Code 5 (inadequately described symptoms) for cases otherwise satisfying criteria for typical pain, but in which the duration of the pain is not described, so that it is not possible to classify the symptoms as typical.

Code 9 (insufficient data) if information on the presence or character of symptoms is inadequate to allocate another code.

Item 13

13 ECG ECG findings
1 = definite
2 = probable
3 = ischaemic
4 = other
5 = uncodable
9 = insufficient data
|__| 37

Because of their length and complexity, coding rules for this item are given separately in 4.3.3, reproduced from MONICA Memo 30.

Item 14

14 ENZ Serum enzymes
1 = abnormal
2 = equivocal
3 = non-specific
4 = normal
5 = incomplete
9 = insufficient data
|__| 38

Each MCC should find out and define, with the help of their local hospital laboratories, (a) the cardiac enzyme tests employed, and (b) the upper limit of normal for each test in each laboratory. Use the HOSPITAL ENZYME USE REPORTING FORM at least once a year to update this information.

For quality control, record the actual enzyme test values on the coronary event forms of your MCC, although those values are not transmitted to the Data Centre.

Code 1 (abnormal) if at least one reading is more than twice the upper limit of normal when measured within 72 hours or within 3 calendar days of onset of symptoms, admission to hospital, or of any recurrence of acute symptoms during the 28-day follow-up period from the original date of onset.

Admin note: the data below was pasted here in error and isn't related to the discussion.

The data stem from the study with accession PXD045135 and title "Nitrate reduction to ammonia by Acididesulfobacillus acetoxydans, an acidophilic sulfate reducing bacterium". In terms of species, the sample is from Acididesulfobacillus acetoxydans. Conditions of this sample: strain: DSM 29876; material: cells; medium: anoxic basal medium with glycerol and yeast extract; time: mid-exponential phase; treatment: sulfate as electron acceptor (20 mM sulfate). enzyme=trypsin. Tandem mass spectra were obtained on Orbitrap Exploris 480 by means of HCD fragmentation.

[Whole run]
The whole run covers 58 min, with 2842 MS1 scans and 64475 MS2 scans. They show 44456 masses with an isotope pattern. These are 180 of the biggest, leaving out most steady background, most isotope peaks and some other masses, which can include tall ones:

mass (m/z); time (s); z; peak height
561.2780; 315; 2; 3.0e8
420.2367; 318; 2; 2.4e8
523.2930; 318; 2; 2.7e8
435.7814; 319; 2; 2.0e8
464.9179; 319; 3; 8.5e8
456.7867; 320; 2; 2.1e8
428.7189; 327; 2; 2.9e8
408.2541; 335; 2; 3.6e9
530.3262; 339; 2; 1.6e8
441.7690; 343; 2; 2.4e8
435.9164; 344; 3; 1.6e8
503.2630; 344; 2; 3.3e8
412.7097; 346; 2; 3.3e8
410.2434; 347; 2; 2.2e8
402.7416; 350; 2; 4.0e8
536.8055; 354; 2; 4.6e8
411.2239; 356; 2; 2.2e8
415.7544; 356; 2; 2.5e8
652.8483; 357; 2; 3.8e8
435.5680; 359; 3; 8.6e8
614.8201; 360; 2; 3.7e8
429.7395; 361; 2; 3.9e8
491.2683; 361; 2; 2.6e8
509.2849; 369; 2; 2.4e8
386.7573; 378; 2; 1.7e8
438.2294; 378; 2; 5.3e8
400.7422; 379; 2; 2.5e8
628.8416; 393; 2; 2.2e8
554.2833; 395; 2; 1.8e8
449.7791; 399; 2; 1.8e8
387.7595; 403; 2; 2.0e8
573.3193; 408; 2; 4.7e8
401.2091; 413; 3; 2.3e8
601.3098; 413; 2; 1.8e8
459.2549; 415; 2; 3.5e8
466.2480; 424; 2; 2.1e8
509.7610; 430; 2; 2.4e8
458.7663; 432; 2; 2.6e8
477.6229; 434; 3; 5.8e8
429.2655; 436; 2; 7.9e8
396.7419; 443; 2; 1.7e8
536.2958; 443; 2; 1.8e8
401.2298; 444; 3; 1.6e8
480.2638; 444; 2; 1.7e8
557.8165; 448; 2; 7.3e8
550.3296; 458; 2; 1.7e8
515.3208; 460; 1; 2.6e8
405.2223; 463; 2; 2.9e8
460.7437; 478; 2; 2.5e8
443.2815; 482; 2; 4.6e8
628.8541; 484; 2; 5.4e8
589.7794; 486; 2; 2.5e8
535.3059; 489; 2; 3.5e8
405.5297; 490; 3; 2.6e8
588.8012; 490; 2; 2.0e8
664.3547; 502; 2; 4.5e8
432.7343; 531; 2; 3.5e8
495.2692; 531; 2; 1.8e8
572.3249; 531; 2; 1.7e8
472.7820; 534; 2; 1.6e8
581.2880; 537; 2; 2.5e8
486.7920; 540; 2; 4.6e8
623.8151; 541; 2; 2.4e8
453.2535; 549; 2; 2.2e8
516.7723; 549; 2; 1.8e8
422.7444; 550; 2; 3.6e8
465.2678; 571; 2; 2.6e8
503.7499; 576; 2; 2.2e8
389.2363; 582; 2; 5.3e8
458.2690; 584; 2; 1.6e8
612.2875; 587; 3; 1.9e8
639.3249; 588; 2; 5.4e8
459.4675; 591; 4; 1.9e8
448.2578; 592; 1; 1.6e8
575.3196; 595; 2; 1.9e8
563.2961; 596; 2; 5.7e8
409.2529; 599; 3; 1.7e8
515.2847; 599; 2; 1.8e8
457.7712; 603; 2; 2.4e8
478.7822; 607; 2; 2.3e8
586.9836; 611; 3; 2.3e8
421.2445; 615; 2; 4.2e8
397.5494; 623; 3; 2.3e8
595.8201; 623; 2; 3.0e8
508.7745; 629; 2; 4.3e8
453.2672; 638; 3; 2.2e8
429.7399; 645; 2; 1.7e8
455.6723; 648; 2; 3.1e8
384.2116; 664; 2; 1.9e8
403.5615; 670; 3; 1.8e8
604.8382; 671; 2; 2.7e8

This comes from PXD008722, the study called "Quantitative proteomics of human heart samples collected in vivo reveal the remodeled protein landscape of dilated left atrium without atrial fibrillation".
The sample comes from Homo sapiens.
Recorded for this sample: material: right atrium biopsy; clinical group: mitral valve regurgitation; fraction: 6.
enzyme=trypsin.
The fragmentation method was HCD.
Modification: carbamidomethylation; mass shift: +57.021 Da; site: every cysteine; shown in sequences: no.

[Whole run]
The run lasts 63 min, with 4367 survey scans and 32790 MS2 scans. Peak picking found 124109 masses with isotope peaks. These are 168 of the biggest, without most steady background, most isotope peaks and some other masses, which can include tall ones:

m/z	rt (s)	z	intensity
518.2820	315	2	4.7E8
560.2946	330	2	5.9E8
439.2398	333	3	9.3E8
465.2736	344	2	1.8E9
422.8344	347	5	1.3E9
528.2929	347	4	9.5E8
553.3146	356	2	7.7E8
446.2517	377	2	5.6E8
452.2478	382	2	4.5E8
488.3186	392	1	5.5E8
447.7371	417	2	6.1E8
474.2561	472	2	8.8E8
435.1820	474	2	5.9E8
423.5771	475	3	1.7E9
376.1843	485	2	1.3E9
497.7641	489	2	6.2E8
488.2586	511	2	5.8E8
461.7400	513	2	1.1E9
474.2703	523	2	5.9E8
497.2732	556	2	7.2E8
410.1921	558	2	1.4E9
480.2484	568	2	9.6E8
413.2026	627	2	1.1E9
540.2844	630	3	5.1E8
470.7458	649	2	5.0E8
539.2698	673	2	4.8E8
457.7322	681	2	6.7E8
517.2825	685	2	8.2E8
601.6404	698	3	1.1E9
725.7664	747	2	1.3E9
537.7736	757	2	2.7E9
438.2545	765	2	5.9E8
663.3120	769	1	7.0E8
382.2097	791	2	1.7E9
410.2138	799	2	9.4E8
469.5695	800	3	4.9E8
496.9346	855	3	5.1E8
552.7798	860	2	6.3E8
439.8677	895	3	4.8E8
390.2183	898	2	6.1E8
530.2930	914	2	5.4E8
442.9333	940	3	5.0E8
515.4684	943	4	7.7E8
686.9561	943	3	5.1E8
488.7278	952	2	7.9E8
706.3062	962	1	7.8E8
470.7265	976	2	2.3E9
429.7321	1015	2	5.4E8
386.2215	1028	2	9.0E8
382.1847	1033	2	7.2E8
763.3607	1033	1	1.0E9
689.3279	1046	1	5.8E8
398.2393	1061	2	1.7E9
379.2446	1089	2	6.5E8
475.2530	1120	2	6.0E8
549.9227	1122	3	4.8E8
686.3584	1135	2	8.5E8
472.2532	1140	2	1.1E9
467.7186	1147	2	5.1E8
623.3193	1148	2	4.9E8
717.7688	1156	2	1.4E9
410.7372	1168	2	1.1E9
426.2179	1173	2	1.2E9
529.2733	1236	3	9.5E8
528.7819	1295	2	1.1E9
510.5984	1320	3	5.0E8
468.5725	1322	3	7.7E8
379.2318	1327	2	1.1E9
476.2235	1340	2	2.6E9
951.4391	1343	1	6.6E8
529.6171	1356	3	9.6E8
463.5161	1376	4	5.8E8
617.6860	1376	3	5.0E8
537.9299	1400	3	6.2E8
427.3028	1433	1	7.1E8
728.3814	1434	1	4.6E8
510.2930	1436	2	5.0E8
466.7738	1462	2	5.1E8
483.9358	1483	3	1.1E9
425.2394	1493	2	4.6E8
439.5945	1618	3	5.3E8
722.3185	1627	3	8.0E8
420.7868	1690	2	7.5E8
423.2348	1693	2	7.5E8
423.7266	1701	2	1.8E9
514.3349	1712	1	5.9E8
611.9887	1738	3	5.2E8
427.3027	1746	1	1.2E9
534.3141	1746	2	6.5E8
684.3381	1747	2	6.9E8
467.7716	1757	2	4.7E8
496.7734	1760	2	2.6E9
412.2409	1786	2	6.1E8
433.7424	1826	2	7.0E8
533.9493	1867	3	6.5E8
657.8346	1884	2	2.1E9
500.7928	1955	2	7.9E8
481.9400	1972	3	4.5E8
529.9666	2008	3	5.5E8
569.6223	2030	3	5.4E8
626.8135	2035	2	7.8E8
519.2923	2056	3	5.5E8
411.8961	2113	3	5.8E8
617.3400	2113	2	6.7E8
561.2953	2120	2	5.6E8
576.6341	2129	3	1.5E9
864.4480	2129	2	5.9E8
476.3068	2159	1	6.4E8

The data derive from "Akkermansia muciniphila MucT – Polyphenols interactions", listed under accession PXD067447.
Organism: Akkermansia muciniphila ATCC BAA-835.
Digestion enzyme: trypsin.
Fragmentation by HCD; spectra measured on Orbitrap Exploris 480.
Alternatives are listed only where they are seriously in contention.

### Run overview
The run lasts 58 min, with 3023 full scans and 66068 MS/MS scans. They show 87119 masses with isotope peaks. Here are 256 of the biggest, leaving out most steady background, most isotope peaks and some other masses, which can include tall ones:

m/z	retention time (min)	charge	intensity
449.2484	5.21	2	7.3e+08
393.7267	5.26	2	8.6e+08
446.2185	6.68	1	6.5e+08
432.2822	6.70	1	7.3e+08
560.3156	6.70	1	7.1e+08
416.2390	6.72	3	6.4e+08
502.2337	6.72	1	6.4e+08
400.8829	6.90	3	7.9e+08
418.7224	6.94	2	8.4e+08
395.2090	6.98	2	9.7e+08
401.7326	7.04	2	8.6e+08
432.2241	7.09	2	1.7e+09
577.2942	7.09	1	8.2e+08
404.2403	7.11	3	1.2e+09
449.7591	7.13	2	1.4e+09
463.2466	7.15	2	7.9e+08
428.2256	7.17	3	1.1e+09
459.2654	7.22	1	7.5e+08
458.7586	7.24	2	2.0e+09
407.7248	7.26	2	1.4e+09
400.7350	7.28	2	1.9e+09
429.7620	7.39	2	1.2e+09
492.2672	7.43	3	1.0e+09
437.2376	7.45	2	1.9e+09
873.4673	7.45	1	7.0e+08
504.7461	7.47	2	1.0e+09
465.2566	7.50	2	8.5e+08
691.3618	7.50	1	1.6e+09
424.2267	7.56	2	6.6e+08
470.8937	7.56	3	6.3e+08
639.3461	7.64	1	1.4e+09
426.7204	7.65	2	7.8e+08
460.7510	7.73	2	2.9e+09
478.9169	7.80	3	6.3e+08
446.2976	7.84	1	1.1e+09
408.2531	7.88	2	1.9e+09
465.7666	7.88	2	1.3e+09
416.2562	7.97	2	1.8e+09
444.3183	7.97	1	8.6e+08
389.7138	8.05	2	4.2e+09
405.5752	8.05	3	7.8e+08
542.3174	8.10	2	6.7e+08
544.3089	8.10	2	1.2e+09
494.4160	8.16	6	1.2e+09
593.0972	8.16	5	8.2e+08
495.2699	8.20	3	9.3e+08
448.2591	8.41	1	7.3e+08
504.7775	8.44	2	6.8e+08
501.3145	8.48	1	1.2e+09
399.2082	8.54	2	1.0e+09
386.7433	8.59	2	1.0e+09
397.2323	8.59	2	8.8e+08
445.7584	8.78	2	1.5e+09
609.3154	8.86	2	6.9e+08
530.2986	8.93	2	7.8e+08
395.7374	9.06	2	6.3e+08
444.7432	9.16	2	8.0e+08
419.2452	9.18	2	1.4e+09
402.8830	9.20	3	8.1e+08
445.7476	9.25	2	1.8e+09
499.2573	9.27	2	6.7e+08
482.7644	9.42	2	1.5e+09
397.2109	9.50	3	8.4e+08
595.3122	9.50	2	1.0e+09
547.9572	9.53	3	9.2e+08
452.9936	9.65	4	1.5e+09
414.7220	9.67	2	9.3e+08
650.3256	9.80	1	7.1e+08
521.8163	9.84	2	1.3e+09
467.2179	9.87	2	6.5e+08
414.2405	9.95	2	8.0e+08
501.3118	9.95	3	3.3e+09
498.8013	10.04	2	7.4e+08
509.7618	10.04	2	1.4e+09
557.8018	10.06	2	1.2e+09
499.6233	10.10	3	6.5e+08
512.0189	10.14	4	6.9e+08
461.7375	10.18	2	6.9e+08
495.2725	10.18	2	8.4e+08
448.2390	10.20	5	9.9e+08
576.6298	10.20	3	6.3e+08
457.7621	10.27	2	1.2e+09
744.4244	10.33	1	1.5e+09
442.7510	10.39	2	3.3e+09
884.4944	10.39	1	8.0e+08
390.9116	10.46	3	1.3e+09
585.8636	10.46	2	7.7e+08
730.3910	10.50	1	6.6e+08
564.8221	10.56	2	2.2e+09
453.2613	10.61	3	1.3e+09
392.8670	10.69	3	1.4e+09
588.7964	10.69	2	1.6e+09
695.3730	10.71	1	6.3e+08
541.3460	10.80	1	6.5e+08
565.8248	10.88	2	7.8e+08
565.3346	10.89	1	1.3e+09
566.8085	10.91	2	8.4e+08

Code 2 (equivocal) when serum enzyme levels are raised but to less than twice the upper limit of normal, when measured within the relevant time period.

Code 3 (non-specific) if serum enzyme levels are raised to more than twice the upper limit of normal, but there are probable explanations other than myocardial infarction, such as liver disease, infections, defibrillation or surgery.

Code 4 (normal) when the enzyme tests are done within the relevant time period and reported adequately and the levels are within the limits of normal.

Code 5 (incomplete) where tests are done but not within 72 hours of onset of acute symptoms or any recurrence.

Code 9 (insufficient data) when serum enzyme tests have not been done or are unavailable.

Note: MCCs differ in the coding of serum enzyme results which are more than twice the limit of normal although taken more than 72 hours or three calendar days from the onset. Some centres code these as 5 (incomplete). Others, because of the difficulty of ascertaining recurrence of symptoms, and because some cardiac enzymes may remain elevated for this time or longer, code them 1 (abnormal). They reserve code 5 (incomplete) for tests done out of time that were either within normal limits or below twice the upper limit of normal. This is a rare problem and centres should make their own rules explicit and stick to them.

Item 15

15 NECSUM Necropsy findings summary
1 = definite
2 = equivocal
4 = negative
8 = alive at 28 days, or no necropsy performed
9 = insufficient data
|__| 39